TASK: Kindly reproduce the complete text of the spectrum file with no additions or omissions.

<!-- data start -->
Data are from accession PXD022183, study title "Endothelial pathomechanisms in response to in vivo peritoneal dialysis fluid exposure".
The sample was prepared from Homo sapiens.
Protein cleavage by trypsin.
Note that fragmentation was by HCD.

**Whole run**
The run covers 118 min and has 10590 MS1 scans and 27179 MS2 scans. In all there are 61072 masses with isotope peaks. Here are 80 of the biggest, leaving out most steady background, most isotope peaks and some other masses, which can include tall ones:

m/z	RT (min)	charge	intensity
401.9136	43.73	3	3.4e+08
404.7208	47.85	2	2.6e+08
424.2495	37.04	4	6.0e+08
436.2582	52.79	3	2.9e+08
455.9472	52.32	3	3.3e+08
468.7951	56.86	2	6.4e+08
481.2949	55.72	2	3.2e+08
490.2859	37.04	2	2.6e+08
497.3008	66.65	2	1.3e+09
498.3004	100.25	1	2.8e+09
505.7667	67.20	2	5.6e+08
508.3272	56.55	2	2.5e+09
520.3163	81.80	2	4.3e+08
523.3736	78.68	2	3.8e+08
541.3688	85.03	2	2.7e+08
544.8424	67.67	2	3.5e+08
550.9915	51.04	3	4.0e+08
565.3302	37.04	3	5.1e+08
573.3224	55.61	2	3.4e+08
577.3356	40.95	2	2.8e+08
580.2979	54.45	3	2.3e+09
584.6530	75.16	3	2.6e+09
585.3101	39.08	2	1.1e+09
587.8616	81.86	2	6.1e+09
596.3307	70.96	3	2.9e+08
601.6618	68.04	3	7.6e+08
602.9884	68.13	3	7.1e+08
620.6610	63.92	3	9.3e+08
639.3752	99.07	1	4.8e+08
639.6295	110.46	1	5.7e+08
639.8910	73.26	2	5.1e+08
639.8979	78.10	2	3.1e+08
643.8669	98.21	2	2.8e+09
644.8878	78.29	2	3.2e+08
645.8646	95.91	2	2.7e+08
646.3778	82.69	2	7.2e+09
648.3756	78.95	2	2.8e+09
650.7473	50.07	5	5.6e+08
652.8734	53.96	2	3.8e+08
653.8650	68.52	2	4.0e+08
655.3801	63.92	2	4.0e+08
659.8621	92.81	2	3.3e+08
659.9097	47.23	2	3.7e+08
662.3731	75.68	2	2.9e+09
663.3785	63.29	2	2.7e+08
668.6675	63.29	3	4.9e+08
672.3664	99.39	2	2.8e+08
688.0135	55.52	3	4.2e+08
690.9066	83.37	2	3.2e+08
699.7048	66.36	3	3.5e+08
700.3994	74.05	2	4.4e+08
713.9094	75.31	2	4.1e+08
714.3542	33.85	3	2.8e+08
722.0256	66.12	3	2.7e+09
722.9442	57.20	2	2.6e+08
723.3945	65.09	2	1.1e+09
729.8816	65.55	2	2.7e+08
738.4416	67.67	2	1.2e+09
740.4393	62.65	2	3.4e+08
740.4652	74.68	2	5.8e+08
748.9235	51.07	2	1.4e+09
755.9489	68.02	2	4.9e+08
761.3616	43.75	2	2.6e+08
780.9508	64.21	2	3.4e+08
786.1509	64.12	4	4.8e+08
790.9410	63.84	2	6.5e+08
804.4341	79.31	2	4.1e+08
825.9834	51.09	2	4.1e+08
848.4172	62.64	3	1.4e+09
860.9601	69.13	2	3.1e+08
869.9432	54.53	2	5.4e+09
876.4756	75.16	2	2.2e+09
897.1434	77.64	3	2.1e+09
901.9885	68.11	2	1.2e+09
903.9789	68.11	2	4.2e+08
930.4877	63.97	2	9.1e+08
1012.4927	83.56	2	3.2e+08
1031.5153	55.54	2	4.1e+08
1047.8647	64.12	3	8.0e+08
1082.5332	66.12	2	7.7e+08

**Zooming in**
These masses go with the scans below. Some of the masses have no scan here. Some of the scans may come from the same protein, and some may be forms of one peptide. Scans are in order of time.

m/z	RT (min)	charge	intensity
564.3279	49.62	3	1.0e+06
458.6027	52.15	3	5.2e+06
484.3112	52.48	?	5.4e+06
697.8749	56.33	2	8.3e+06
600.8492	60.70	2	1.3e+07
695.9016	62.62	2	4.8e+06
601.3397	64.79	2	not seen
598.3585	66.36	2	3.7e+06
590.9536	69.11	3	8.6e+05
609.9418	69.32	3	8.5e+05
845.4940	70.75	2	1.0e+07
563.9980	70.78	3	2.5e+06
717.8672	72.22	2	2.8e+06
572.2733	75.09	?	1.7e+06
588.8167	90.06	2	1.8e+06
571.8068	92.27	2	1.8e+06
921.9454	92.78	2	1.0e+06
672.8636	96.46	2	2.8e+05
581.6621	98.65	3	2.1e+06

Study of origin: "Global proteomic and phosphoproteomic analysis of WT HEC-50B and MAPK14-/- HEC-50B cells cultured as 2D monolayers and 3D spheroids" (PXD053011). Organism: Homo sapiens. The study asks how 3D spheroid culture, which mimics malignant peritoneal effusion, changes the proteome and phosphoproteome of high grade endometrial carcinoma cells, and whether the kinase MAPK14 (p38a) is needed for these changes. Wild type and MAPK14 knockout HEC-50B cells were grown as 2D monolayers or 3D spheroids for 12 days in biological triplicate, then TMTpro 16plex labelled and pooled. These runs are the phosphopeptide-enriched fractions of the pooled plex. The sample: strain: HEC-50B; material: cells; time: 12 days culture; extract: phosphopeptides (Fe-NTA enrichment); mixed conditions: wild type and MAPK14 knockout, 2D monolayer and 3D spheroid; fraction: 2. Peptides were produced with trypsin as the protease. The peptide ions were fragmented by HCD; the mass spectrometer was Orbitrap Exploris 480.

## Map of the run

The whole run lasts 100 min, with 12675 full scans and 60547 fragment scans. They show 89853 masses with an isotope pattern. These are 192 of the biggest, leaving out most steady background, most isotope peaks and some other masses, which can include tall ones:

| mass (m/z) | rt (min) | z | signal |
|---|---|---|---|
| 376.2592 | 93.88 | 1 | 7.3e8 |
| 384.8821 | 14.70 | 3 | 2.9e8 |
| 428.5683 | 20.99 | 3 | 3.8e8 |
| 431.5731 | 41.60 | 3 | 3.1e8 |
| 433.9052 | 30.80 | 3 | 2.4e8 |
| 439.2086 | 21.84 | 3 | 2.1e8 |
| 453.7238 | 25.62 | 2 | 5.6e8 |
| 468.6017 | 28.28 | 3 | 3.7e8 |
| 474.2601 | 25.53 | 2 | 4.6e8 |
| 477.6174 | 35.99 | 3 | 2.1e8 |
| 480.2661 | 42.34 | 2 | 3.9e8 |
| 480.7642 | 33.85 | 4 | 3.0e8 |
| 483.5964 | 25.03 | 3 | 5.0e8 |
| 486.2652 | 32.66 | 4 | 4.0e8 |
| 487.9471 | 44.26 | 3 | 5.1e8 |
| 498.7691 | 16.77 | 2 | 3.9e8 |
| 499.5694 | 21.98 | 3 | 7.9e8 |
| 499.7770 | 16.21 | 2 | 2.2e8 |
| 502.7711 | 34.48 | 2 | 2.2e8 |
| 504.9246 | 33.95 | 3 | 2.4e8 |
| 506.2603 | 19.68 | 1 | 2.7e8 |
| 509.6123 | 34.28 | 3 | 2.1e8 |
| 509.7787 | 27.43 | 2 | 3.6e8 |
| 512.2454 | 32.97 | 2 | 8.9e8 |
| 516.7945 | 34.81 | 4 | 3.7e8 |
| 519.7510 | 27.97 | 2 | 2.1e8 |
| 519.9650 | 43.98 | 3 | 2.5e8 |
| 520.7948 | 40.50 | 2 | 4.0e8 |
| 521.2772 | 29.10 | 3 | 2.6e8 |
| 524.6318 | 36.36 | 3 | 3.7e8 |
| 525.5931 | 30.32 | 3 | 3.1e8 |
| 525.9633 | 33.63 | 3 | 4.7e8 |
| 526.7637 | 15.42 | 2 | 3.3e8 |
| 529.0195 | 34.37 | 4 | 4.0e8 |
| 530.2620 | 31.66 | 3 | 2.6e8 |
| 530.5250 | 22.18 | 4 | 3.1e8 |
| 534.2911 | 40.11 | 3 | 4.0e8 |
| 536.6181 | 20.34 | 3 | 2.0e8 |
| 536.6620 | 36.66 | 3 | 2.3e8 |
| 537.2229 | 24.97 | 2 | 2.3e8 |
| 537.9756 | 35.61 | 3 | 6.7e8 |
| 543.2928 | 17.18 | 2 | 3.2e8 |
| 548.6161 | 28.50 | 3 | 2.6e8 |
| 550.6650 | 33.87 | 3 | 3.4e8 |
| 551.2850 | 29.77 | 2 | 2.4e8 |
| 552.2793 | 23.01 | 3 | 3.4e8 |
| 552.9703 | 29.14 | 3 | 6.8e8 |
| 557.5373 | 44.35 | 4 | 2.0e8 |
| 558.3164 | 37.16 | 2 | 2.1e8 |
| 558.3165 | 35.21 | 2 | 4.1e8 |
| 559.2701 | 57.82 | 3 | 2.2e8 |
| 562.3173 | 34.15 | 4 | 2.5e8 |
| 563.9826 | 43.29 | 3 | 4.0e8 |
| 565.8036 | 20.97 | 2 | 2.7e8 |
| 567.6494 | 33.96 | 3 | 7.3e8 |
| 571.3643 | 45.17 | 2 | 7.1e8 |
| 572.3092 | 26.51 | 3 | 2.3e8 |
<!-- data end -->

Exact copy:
Data are from accession PXD022183, study title "Endothelial pathomechanisms in response to in vivo peritoneal dialysis fluid exposure".
The sample was prepared from Homo sapiens.
Protein cleavage by trypsin.
Note that fragmentation was by HCD.

**Whole run**
The run covers 118 min and has 10590 MS1 scans and 27179 MS2 scans. In all there are 61072 masses with isotope peaks. Here are 80 of the biggest, leaving out most steady background, most isotope peaks and some other masses, which can include tall ones:

m/z	RT (min)	charge	intensity
401.9136	43.73	3	3.4e+08
404.7208	47.85	2	2.6e+08
424.2495	37.04	4	6.0e+08
436.2582	52.79	3	2.9e+08
455.9472	52.32	3	3.3e+08
468.7951	56.86	2	6.4e+08
481.2949	55.72	2	3.2e+08
490.2859	37.04	2	2.6e+08
497.3008	66.65	2	1.3e+09
498.3004	100.25	1	2.8e+09
505.7667	67.20	2	5.6e+08
508.3272	56.55	2	2.5e+09
520.3163	81.80	2	4.3e+08
523.3736	78.68	2	3.8e+08
541.3688	85.03	2	2.7e+08
544.8424	67.67	2	3.5e+08
550.9915	51.04	3	4.0e+08
565.3302	37.04	3	5.1e+08
573.3224	55.61	2	3.4e+08
577.3356	40.95	2	2.8e+08
580.2979	54.45	3	2.3e+09
584.6530	75.16	3	2.6e+09
585.3101	39.08	2	1.1e+09
587.8616	81.86	2	6.1e+09
596.3307	70.96	3	2.9e+08
601.6618	68.04	3	7.6e+08
602.9884	68.13	3	7.1e+08
620.6610	63.92	3	9.3e+08
639.3752	99.07	1	4.8e+08
639.6295	110.46	1	5.7e+08
639.8910	73.26	2	5.1e+08
639.8979	78.10	2	3.1e+08
643.8669	98.21	2	2.8e+09
644.8878	78.29	2	3.2e+08
645.8646	95.91	2	2.7e+08
646.3778	82.69	2	7.2e+09
648.3756	78.95	2	2.8e+09
650.7473	50.07	5	5.6e+08
652.8734	53.96	2	3.8e+08
653.8650	68.52	2	4.0e+08
655.3801	63.92	2	4.0e+08
659.8621	92.81	2	3.3e+08
659.9097	47.23	2	3.7e+08
662.3731	75.68	2	2.9e+09
663.3785	63.29	2	2.7e+08
668.6675	63.29	3	4.9e+08
672.3664	99.39	2	2.8e+08
688.0135	55.52	3	4.2e+08
690.9066	83.37	2	3.2e+08
699.7048	66.36	3	3.5e+08
700.3994	74.05	2	4.4e+08
713.9094	75.31	2	4.1e+08
714.3542	33.85	3	2.8e+08
722.0256	66.12	3	2.7e+09
722.9442	57.20	2	2.6e+08
723.3945	65.09	2	1.1e+09
729.8816	65.55	2	2.7e+08
738.4416	67.67	2	1.2e+09
740.4393	62.65	2	3.4e+08
740.4652	74.68	2	5.8e+08
748.9235	51.07	2	1.4e+09
755.9489	68.02	2	4.9e+08
761.3616	43.75	2	2.6e+08
780.9508	64.21	2	3.4e+08
786.1509	64.12	4	4.8e+08
790.9410	63.84	2	6.5e+08
804.4341	79.31	2	4.1e+08
825.9834	51.09	2	4.1e+08
848.4172	62.64	3	1.4e+09
860.9601	69.13	2	3.1e+08
869.9432	54.53	2	5.4e+09
876.4756	75.16	2	2.2e+09
897.1434	77.64	3	2.1e+09
901.9885	68.11	2	1.2e+09
903.9789	68.11	2	4.2e+08
930.4877	63.97	2	9.1e+08
1012.4927	83.56	2	3.2e+08
1031.5153	55.54	2	4.1e+08
1047.8647	64.12	3	8.0e+08
1082.5332	66.12	2	7.7e+08

**Zooming in**
These masses go with the scans below. Some of the masses have no scan here. Some of the scans may come from the same protein, and some may be forms of one peptide. Scans are in order of time.

m/z	RT (min)	charge	intensity
564.3279	49.62	3	1.0e+06
458.6027	52.15	3	5.2e+06
484.3112	52.48	?	5.4e+06
697.8749	56.33	2	8.3e+06
600.8492	60.70	2	1.3e+07
695.9016	62.62	2	4.8e+06
601.3397	64.79	2	not seen
598.3585	66.36	2	3.7e+06
590.9536	69.11	3	8.6e+05
609.9418	69.32	3	8.5e+05
845.4940	70.75	2	1.0e+07
563.9980	70.78	3	2.5e+06
717.8672	72.22	2	2.8e+06
572.2733	75.09	?	1.7e+06
588.8167	90.06	2	1.8e+06
571.8068	92.27	2	1.8e+06
921.9454	92.78	2	1.0e+06
672.8636	96.46	2	2.8e+05
581.6621	98.65	3	2.1e+06

Study of origin: "Global proteomic and phosphoproteomic analysis of WT HEC-50B and MAPK14-/- HEC-50B cells cultured as 2D monolayers and 3D spheroids" (PXD053011). Organism: Homo sapiens. The study asks how 3D spheroid culture, which mimics malignant peritoneal effusion, changes the proteome and phosphoproteome of high grade endometrial carcinoma cells, and whether the kinase MAPK14 (p38a) is needed for these changes. Wild type and MAPK14 knockout HEC-50B cells were grown as 2D monolayers or 3D spheroids for 12 days in biological triplicate, then TMTpro 16plex labelled and pooled. These runs are the phosphopeptide-enriched fractions of the pooled plex. The sample: strain: HEC-50B; material: cells; time: 12 days culture; extract: phosphopeptides (Fe-NTA enrichment); mixed conditions: wild type and MAPK14 knockout, 2D monolayer and 3D spheroid; fraction: 2. Peptides were produced with trypsin as the protease. The peptide ions were fragmented by HCD; the mass spectrometer was Orbitrap Exploris 480.

## Map of the run

The whole run lasts 100 min, with 12675 full scans and 60547 fragment scans. They show 89853 masses with an isotope pattern. These are 192 of the biggest, leaving out most steady background, most isotope peaks and some other masses, which can include tall ones:

| mass (m/z) | rt (min) | z | signal |
|---|---|---|---|
| 376.2592 | 93.88 | 1 | 7.3e8 |
| 384.8821 | 14.70 | 3 | 2.9e8 |
| 428.5683 | 20.99 | 3 | 3.8e8 |
| 431.5731 | 41.60 | 3 | 3.1e8 |
| 433.9052 | 30.80 | 3 | 2.4e8 |
| 439.2086 | 21.84 | 3 | 2.1e8 |
| 453.7238 | 25.62 | 2 | 5.6e8 |
| 468.6017 | 28.28 | 3 | 3.7e8 |
| 474.2601 | 25.53 | 2 | 4.6e8 |
| 477.6174 | 35.99 | 3 | 2.1e8 |
| 480.2661 | 42.34 | 2 | 3.9e8 |
| 480.7642 | 33.85 | 4 | 3.0e8 |
| 483.5964 | 25.03 | 3 | 5.0e8 |
| 486.2652 | 32.66 | 4 | 4.0e8 |
| 487.9471 | 44.26 | 3 | 5.1e8 |
| 498.7691 | 16.77 | 2 | 3.9e8 |
| 499.5694 | 21.98 | 3 | 7.9e8 |
| 499.7770 | 16.21 | 2 | 2.2e8 |
| 502.7711 | 34.48 | 2 | 2.2e8 |
| 504.9246 | 33.95 | 3 | 2.4e8 |
| 506.2603 | 19.68 | 1 | 2.7e8 |
| 509.6123 | 34.28 | 3 | 2.1e8 |
| 509.7787 | 27.43 | 2 | 3.6e8 |
| 512.2454 | 32.97 | 2 | 8.9e8 |
| 516.7945 | 34.81 | 4 | 3.7e8 |
| 519.7510 | 27.97 | 2 | 2.1e8 |
| 519.9650 | 43.98 | 3 | 2.5e8 |
| 520.7948 | 40.50 | 2 | 4.0e8 |
| 521.2772 | 29.10 | 3 | 2.6e8 |
| 524.6318 | 36.36 | 3 | 3.7e8 |
| 525.5931 | 30.32 | 3 | 3.1e8 |
| 525.9633 | 33.63 | 3 | 4.7e8 |
| 526.7637 | 15.42 | 2 | 3.3e8 |
| 529.0195 | 34.37 | 4 | 4.0e8 |
| 530.2620 | 31.66 | 3 | 2.6e8 |
| 530.5250 | 22.18 | 4 | 3.1e8 |
| 534.2911 | 40.11 | 3 | 4.0e8 |
| 536.6181 | 20.34 | 3 | 2.0e8 |
| 536.6620 | 36.66 | 3 | 2.3e8 |
| 537.2229 | 24.97 | 2 | 2.3e8 |
| 537.9756 | 35.61 | 3 | 6.7e8 |
| 543.2928 | 17.18 | 2 | 3.2e8 |
| 548.6161 | 28.50 | 3 | 2.6e8 |
| 550.6650 | 33.87 | 3 | 3.4e8 |
| 551.2850 | 29.77 | 2 | 2.4e8 |
| 552.2793 | 23.01 | 3 | 3.4e8 |
| 552.9703 | 29.14 | 3 | 6.8e8 |
| 557.5373 | 44.35 | 4 | 2.0e8 |
| 558.3164 | 37.16 | 2 | 2.1e8 |
| 558.3165 | 35.21 | 2 | 4.1e8 |
| 559.2701 | 57.82 | 3 | 2.2e8 |
| 562.3173 | 34.15 | 4 | 2.5e8 |
| 563.9826 | 43.29 | 3 | 4.0e8 |
| 565.8036 | 20.97 | 2 | 2.7e8 |
| 567.6494 | 33.96 | 3 | 7.3e8 |
| 571.3643 | 45.17 | 2 | 7.1e8 |
| 572.3092 | 26.51 | 3 | 2.3e8 |